“The coming calendar year should be a year of celebrations,” writes Ari Shavit, author of the 2013 New York Times Best Seller, “My Promised Land: The Triumph and Tragedy of Israel.” Shavit notes the abundance of major anniversaries awaiting us in 2017:
August 31, 2017 marks the 120th anniversary of the First Zionist Congress, in 1897. It’s hard to imagine today what a brave and inspired event it was, which turned overnight the yearnings of a nation into a solid, pragmatic political agenda. Then, November 2, 2017 marks the 100th anniversary of the Balfour Declaration. Again, who would have believed that the most prominent imperialist power, the successor of the Roman Empire, if you will, would give its enthusiastic support to a political, territorial response to the millennia of Jewish yearnings for Zion. Then, if that’s not enough, November 29, 2017 marks the 70th anniversary of the United Nations’ decision to establish a Jewish state in the Land of Israel. An idea that was galvanized 120 years ago and received a strong boost 100 years ago became a wide confirmation by the nations of the world 70 years ago.
But that’s not all. After all the above had been said and gone, Israel received a gift that could only be described as coming from God himself. On June 5th, 2017, Jews everywhere will celebrate the liberation of biblical Jerusalem, along with the last areas of the Land of Israel which had remained under foreign occupation: eastern Jerusalem, including the old city and the Temple Mount; Judea, birthplace of King David; Samaria, where the Kingdom of Israel ruled for several centuries; Gaza, where Jews have lived for millennia, and the Sinai — the wilderness where the nation received its founding document, the Torah; and the Golan Heights, where Jews have been making wine and growing winter wheat since King David chased away the Arameans.
But then a terrible thing happened: the very gift that restored a tiny, frightened country to its historic size and made its enemies hide in fear of its wrath — became the focal point of enmity between brothers and the stage upon which generations of Israelis have been fighting their wars over the identity of their homeland. Meanwhile, Israel’s leaders lost their nerve, and instead of turning the almost inconceivable victory into a boon for national expansion and enrichment, both spiritually and physically, annexed eastern Jerusalem but handed Temple Mount to Arab control, annexed the Golan Heights but stopped short of annexing Judea, Samaria, Gaza and the Sinai.
Instead of making 1967 the beginning of mass immigration of dedicated, inspired Jews to their homeland, Israeli governments fretted over the “problem” of the territories. Is it legal for Jews to live on the “West Bank”? Should Israel instead use the territories to seduce its neighbors into recognizing the Jews’ right to live? Wouldn’t an expansion into the “territories” only encourage the religious, rightwing elements who were already increasing in number and pushing to rid the country of its traditional, Socialist leadership?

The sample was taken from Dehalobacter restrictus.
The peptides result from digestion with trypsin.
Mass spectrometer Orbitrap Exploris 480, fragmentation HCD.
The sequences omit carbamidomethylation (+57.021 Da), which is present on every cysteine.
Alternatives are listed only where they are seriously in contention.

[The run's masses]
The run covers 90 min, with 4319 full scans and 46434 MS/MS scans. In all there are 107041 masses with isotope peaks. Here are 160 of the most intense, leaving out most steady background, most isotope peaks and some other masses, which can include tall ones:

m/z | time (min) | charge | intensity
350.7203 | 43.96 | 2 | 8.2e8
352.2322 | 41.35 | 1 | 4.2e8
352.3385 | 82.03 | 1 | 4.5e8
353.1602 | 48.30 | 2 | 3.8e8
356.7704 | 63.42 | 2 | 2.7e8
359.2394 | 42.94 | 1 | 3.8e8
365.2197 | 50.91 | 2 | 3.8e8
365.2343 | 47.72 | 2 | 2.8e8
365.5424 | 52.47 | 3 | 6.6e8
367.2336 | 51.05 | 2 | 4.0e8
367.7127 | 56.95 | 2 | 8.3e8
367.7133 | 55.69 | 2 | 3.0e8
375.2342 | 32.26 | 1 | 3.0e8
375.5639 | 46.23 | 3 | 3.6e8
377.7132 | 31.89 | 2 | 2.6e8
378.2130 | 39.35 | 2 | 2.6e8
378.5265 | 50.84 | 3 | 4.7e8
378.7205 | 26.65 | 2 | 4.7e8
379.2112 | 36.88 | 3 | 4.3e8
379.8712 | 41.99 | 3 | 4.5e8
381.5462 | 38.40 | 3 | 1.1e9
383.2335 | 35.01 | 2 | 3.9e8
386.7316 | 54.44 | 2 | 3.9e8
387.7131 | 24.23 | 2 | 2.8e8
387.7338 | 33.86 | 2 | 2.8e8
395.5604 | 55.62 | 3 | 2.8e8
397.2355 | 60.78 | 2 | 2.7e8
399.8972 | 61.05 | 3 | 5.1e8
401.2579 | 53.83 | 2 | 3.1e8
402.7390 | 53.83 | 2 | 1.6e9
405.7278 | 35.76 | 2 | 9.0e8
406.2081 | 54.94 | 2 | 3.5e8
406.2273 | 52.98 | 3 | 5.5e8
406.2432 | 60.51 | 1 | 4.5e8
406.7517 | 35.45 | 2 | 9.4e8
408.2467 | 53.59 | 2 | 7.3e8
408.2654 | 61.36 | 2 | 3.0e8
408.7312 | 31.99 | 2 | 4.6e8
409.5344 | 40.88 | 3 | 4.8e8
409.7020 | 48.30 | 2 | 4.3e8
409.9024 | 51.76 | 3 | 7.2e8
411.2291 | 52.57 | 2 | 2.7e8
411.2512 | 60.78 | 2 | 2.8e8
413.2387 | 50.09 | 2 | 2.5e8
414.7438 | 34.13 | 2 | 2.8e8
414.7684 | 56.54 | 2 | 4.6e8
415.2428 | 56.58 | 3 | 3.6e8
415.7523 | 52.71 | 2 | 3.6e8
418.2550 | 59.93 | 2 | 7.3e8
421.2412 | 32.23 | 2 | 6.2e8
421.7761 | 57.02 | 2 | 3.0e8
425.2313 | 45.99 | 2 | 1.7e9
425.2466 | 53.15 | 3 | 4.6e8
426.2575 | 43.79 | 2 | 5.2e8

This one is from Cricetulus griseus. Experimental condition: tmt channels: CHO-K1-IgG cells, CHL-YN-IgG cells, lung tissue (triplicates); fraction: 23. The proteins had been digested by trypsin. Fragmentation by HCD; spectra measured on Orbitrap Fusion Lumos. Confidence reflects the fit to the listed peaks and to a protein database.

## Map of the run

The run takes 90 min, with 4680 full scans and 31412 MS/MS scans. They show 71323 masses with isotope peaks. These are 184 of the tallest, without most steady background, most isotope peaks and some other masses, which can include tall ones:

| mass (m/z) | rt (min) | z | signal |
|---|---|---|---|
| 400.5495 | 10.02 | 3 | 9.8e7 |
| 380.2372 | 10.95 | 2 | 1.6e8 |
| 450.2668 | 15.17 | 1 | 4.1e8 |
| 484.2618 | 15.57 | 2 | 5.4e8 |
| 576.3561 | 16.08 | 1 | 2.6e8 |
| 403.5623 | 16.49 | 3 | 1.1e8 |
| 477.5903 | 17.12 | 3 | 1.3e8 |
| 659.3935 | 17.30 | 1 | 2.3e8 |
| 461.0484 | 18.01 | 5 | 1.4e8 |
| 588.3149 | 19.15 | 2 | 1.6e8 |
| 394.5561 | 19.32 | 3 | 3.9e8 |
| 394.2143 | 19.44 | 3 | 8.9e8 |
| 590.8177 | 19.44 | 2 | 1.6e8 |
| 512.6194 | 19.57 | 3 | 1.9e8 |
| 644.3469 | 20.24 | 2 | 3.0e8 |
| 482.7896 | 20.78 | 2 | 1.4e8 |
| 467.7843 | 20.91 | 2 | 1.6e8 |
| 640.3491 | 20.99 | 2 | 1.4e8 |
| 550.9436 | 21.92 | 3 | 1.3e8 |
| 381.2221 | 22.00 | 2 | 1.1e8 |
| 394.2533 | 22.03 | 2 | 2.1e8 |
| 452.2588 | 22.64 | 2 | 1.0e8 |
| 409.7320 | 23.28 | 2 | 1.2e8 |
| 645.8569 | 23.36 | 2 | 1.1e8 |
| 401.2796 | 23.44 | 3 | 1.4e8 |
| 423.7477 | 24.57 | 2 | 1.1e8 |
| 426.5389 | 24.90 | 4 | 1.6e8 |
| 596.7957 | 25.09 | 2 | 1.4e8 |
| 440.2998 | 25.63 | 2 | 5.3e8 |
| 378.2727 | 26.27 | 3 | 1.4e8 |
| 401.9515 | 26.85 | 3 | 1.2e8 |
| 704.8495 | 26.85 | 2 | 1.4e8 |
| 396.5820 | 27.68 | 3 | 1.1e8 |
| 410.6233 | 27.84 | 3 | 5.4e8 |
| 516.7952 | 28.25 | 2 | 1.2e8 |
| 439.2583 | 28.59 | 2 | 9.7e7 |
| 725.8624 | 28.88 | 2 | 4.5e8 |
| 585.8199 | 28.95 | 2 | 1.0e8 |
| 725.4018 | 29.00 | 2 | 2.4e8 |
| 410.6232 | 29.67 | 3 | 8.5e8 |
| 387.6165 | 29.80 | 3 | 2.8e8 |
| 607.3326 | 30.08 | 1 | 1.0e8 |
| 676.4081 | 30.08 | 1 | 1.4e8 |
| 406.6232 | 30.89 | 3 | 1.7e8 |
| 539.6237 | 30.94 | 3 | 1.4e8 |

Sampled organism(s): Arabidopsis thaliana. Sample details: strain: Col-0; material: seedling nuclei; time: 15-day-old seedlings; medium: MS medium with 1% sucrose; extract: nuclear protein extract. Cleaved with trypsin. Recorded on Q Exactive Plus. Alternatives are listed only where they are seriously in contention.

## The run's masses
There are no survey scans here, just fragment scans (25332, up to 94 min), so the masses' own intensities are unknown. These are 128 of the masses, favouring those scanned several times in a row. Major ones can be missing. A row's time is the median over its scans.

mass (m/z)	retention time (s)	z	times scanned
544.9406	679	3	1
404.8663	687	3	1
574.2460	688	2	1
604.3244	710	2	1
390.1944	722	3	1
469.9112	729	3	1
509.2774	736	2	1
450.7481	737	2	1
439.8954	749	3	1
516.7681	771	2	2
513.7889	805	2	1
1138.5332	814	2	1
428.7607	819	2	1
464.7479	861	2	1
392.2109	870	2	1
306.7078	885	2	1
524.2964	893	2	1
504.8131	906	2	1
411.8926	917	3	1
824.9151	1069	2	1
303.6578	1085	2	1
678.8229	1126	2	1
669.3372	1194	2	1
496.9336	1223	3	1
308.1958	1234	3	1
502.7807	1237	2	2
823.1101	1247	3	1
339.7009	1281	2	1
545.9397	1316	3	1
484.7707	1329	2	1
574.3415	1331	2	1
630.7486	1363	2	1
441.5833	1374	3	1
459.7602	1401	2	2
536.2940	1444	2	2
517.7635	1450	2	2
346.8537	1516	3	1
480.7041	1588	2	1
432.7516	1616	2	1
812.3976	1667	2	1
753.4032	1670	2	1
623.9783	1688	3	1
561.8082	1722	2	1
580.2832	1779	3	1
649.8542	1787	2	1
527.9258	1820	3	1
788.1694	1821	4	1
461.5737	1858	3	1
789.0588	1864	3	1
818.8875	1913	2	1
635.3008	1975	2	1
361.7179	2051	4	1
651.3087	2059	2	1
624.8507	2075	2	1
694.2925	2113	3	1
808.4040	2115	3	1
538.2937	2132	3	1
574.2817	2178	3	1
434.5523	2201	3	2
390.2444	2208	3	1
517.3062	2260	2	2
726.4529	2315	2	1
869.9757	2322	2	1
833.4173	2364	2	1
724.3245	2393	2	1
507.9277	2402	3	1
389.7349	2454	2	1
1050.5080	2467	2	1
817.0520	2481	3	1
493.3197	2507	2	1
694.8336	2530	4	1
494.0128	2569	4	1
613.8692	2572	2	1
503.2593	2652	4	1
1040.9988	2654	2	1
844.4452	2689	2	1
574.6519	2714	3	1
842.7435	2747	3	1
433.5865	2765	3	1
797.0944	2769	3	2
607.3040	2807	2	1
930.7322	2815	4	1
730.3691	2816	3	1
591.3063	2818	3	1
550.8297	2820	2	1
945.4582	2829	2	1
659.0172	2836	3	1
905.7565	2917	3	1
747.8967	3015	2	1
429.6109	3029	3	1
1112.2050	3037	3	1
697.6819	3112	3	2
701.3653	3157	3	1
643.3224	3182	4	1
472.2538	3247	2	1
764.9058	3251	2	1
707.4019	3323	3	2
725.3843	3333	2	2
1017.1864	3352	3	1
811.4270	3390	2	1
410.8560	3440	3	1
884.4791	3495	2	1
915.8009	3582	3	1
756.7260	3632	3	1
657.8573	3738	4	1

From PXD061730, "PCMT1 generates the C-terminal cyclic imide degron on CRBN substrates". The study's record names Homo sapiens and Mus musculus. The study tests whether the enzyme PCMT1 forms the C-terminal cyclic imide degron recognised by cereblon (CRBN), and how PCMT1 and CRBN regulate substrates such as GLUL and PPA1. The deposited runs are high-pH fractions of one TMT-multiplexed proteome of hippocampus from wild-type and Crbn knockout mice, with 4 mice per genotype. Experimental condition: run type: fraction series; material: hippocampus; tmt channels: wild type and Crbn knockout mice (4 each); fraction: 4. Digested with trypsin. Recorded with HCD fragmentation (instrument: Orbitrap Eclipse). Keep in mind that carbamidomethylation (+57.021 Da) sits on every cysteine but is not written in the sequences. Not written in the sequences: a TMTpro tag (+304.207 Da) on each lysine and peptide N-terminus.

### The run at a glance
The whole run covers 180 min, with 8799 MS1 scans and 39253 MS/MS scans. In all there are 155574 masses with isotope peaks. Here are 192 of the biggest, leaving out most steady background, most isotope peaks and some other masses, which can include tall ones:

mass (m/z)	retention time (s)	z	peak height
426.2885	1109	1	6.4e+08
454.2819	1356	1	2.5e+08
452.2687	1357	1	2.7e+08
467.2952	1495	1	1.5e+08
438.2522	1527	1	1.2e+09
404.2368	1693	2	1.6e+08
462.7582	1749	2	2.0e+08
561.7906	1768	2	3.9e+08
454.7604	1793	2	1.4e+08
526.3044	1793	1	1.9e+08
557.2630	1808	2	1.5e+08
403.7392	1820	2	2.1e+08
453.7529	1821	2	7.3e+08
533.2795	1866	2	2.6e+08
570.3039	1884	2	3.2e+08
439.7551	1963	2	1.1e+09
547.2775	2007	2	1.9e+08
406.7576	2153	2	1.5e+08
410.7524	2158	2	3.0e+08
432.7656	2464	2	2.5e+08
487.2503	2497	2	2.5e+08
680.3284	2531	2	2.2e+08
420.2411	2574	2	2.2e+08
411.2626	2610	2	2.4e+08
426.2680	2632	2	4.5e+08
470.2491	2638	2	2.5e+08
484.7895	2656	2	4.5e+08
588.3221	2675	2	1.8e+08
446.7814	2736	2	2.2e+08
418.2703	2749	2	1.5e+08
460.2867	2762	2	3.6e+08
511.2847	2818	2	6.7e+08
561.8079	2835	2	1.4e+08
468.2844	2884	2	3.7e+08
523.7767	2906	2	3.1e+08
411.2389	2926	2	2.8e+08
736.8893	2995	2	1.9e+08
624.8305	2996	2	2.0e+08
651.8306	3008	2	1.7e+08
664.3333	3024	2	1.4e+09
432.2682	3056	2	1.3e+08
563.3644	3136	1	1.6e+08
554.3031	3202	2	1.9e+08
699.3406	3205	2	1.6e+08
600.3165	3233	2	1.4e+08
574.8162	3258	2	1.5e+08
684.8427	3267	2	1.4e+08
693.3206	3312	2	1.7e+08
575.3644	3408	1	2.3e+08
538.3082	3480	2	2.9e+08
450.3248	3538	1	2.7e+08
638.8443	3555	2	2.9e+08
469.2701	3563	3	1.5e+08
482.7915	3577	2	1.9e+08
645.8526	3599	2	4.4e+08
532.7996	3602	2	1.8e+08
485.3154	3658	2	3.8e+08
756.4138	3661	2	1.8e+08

And so, with its hesitation, Israel clued the gentile nations as to how it wanted its new territories to be viewed. And that slippery slope continues to this day to do its devilish work. Prime Minister Menachem Begin established this immoral notion as a praiseworthy protocol: “Territory for Peace.” The Egyptians in 1978 agreed to recognize Israel’s right to exist, and in return they received a swath of land as big as Portugal which they had failed to conquer in war.
Israel’s failure to annex all of its liberated lands actually jeopardized the legitimacy of the areas it did annex. Eastern Jerusalem is not recognized as part of Israel by any country, because Israel has declared in 1993 that it would “return” the other liberated lands to their “rightful owners,” the Arabs. If those lands do not belong to Israel by its own declaration, why should anyone recognize that those other lands — Jerusalem and the Golan — are any different?
With that failure of nerve guiding Israeli foreign and defense policy for the entire past 50 years, the Israeli Left has big plans for the remarkable year of celebrated miracles of 2017. Ari Shavit wrote in Ha’aretz Thursday: “Half a century is a milestone. Half a century is also a wake-up call. There are no more excuses and justifications and there is no more ‘tomorrow.’ The permanency of the occupation is becoming an integral part of our life and our identity. Thus it is endangering the State of Israel, the Jewish people and the Jewish heritage. Before the Palestinians embark on the 50th-year intifada and before the international community imposes the 50th-year sanctions on us, it is incumbent upon us to find the courage to end the 50-year curse by ourselves, for ourselves.”
Just like that. The biblical lands where our entire history took shape, where Jewish kings and prophets, warriors and farmers walked and fought and preached and traded — they are a curse to the Israeli left. The divide that began to open 50 years ago has become unbridgeable, save for yet another Divine intervention. But as patriotic Jews and lovers of Zion, we must spend the coming year in celebration of all those miracles, in thanksgiving, in a Zionist jubilee party that starts now and goes all the way to 2018.
We are Jews, we are Zionists, we are happy — get used to it!